B.C. school classes are back, but not back to normal
Catholic students joined their public school counterparts across B.C. June 1 in heading back to school for the first time since their extended spring break.
But it’s a far cry from a return to normal. In-class instruction has been suspended since March 17 due to the COVID-19 pandemic when all learning was moved online. The B.C. Ministry of Education is allowing schools to re-open, but with new distancing and sanitary measures in place, a cap on the number of students allowed back in and online learning still up and running for most children.
Manitoba and Quebec are the only other provinces resuming in-class learning in June, with restrictions. Most of the rest of country, including Ontario, won’t open classrooms to students until at least September.
The guidelines for re-opening classrooms makes for a particularly complicated situation for teachers and parents, says Deacon Henk Luyten, superintendent for the Catholic Independent Schools of the Archdiocese of Vancouver.
“Our principals and teachers are miracle workers,” he said.
Having just adjusted to teaching classes entirely online, teachers are now expected to make another 180-degree turn to a hybrid of the two, offering in-class learning to some students and online learning to others.
This with less than a month left before schools close for the summer June 26.
Luyten said there are some benefits to re-opening schools, even late in the year. Children of essential service workers and children with special or diverse needs can receive some extra help while their parents are at work or with online learning or completing assignments.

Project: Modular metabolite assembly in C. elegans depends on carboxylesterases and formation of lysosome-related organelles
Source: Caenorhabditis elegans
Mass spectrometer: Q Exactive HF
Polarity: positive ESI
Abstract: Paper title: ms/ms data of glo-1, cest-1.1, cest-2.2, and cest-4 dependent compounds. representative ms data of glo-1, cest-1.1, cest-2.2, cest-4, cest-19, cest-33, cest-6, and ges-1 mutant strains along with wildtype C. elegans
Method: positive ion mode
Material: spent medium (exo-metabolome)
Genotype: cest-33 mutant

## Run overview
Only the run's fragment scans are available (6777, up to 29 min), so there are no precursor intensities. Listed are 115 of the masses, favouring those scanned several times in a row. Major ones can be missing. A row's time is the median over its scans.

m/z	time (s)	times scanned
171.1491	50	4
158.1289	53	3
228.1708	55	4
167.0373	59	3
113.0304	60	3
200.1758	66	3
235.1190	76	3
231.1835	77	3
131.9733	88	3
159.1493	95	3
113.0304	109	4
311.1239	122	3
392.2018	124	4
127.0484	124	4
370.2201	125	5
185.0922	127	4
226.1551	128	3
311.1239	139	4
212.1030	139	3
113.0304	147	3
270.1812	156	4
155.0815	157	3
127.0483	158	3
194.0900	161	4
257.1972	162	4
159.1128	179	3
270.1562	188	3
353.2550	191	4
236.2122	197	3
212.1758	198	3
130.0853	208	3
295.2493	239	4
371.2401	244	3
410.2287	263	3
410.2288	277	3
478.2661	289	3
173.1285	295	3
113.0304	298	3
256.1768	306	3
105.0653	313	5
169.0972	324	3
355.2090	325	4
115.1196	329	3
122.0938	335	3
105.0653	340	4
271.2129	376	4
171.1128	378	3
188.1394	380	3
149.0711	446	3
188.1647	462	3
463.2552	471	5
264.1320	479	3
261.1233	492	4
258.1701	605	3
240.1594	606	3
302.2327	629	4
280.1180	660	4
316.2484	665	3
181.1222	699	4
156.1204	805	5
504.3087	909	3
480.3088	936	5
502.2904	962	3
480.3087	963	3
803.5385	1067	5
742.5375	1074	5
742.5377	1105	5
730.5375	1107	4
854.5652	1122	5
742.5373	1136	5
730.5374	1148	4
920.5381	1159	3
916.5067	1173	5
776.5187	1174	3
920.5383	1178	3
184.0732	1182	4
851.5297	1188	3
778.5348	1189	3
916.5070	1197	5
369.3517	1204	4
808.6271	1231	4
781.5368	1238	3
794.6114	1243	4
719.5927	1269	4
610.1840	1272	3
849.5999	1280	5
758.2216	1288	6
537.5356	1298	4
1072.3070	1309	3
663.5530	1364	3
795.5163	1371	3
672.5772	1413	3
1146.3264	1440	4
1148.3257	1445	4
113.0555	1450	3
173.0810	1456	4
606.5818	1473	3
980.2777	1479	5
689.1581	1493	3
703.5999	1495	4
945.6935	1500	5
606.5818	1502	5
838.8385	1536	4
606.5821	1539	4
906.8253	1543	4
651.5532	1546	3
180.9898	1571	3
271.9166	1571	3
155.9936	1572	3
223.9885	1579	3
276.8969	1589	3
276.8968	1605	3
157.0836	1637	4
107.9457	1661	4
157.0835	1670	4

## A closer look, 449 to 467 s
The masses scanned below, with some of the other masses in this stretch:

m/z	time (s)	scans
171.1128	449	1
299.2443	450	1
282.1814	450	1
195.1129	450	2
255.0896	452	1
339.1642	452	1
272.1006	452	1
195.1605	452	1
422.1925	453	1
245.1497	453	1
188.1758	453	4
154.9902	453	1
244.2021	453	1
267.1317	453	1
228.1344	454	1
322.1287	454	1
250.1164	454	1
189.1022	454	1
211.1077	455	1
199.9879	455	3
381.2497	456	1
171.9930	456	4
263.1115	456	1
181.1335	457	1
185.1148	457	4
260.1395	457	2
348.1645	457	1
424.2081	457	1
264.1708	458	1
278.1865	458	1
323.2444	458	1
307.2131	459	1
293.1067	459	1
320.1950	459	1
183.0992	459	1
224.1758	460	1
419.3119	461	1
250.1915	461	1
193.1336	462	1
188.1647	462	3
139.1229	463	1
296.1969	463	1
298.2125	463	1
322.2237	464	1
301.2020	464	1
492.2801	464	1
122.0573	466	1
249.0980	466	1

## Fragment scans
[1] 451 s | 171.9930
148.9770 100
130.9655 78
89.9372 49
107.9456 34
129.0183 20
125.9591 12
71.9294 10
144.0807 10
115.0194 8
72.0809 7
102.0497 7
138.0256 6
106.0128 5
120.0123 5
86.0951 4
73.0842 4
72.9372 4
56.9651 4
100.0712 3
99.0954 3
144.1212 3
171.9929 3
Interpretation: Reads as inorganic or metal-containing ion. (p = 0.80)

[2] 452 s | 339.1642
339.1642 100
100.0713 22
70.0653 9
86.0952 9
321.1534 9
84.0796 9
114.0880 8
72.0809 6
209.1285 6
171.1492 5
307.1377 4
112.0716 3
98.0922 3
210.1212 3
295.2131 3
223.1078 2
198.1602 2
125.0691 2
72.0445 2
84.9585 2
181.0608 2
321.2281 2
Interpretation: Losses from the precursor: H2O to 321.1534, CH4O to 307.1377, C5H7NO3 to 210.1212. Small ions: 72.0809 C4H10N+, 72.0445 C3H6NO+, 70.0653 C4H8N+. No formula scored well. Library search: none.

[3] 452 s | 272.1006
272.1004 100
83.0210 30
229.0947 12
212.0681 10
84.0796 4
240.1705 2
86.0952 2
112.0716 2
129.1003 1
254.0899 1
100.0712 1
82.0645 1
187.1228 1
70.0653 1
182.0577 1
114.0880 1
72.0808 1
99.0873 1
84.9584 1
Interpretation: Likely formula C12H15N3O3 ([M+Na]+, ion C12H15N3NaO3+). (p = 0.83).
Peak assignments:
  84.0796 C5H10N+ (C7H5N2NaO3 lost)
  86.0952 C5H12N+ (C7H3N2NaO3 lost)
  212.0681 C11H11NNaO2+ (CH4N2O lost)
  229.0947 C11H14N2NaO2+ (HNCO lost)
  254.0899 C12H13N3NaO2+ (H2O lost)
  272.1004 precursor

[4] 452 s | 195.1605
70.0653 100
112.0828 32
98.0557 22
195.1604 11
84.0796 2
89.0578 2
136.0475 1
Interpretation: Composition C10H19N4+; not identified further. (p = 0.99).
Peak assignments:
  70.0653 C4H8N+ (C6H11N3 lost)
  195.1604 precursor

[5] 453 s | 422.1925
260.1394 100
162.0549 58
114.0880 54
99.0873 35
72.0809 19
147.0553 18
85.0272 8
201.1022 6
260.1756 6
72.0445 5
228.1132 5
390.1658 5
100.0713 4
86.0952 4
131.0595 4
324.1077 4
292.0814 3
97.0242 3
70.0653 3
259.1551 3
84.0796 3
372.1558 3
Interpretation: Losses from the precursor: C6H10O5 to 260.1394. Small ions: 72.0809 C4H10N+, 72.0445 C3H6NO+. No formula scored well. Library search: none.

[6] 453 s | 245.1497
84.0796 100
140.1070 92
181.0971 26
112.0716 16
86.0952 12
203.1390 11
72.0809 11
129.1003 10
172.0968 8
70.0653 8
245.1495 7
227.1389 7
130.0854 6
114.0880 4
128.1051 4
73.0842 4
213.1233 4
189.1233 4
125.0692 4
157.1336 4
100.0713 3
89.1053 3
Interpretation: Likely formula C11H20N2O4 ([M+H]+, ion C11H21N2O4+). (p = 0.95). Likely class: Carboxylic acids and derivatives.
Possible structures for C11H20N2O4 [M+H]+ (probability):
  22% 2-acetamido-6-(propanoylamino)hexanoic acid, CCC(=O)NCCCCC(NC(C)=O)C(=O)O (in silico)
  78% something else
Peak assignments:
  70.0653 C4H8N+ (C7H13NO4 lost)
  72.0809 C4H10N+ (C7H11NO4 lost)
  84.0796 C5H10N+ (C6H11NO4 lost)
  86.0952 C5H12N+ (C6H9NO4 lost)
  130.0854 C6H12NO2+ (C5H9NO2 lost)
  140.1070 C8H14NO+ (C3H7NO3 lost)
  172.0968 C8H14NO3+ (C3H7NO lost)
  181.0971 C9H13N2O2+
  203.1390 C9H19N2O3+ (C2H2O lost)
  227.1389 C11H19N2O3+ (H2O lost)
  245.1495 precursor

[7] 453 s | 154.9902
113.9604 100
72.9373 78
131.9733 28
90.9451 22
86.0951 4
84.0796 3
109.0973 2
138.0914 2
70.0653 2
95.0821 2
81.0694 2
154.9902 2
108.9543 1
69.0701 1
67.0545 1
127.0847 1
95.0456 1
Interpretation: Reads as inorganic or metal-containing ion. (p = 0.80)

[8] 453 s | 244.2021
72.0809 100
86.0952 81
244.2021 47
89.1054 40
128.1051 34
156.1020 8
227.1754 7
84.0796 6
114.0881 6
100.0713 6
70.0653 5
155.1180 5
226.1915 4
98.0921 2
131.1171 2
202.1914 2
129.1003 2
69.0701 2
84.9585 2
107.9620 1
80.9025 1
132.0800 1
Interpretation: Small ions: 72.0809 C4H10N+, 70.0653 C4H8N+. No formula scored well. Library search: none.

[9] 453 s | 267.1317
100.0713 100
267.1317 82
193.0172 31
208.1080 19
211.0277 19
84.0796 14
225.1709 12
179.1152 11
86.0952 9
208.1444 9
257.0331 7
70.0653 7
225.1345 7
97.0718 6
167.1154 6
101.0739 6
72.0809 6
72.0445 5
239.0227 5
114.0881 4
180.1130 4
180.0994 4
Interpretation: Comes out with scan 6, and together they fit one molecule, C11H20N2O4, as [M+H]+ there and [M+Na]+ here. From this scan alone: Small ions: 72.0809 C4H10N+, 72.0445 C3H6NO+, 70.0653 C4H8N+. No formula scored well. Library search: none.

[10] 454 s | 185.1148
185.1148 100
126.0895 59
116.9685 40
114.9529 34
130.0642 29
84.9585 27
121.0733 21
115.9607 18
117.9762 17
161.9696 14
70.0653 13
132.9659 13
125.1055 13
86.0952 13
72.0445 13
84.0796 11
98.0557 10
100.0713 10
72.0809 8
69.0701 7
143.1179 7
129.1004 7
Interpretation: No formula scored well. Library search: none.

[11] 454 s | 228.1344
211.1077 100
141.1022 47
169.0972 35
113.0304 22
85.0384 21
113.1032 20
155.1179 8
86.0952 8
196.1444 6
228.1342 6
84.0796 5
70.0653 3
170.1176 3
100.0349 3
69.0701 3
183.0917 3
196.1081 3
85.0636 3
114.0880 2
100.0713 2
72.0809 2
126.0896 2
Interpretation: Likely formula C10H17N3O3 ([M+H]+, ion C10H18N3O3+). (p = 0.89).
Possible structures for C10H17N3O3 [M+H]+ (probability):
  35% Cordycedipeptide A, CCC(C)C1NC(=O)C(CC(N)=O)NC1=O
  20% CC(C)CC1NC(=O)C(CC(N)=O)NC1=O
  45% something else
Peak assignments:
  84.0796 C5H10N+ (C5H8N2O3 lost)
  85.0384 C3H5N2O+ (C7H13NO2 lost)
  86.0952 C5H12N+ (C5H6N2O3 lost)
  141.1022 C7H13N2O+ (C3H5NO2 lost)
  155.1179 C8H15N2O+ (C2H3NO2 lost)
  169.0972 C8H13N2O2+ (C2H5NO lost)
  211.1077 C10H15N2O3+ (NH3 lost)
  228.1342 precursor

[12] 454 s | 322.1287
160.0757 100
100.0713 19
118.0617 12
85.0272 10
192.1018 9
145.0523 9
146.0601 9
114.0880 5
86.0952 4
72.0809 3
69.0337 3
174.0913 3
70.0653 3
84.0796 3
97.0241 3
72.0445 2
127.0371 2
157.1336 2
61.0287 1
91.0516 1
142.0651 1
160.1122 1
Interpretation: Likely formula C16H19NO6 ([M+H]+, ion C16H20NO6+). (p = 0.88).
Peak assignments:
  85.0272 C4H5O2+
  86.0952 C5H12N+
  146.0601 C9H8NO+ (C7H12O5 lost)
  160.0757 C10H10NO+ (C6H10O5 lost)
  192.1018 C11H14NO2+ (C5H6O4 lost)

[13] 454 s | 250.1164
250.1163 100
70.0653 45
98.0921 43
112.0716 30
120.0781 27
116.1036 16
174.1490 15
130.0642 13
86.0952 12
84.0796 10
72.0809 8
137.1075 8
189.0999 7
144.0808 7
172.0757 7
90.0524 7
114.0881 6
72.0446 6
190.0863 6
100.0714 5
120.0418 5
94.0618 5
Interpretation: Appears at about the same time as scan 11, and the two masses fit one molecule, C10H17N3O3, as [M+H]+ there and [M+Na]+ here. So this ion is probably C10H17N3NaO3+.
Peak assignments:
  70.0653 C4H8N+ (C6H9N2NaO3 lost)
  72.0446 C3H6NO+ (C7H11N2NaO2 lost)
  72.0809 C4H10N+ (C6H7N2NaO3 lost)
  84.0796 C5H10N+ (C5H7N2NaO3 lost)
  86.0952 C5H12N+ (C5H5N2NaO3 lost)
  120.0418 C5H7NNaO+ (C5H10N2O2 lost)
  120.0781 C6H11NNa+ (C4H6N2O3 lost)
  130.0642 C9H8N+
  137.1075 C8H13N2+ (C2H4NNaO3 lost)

Parents have the choice of sending their children back to class on a part-time basis. The ministry’s goal is a return to full-time classes in September as long as safety permits.
The ministry’s K-12 Education Restart Plan calls for a maximum of 50 per cent of a school’s K-5 students, and 20 per cent of Grades 6-12, to return to school. Luyten said a recent survey of parents with children in Catholic schools within the Archdiocese of Vancouver shows the numbers of students going back to class will be lower than that.
The ministry also called for only two to three days a week of in-class instruction for children in K-5 and a single day a week of in-class instruction in Grades 6-12.
Any child arriving at a Catholic school will first be screened for signs of a sore throat, cough, fever or sneezing, and asked if they have travelled internationally or been in contact with anyone diagnosed with COVID-19 in the last 14 days. A positive answer to any one of those will bar a child from entering the school.
Meanwhile, janitorial staff are following added cleaning measures as schools add signage or place tape on floors to mark where to stand, sit, line up and even what direction to walk.
Catholic high schools are also working to find ways to celebrate their Grade 12 graduates in a safe way without drawing crowds of more than 50 people.
How long will this last? Luyten said it is impossible to say what school will look like in the fall.
“For a long time, we’ve advocated … that people become familiar with technology because it provides us with avenues of communication should something like this happen,” he said.
But, “what we’ve found as well is the big thing that’s missing, and a big part of education, is the interaction between young people.”
In his view, making new friends, learning social norms and attending school Mass with peers are irreplaceable experiences found only in a physical school environment.
“I don’t think that this kind of online model or even the hybrid model is a viable model for normal growth and development of young people — their social and emotional and educational development,” he said.
“Schooling as we know it, with everybody together, is something that I think is going to continue and needs to continue.”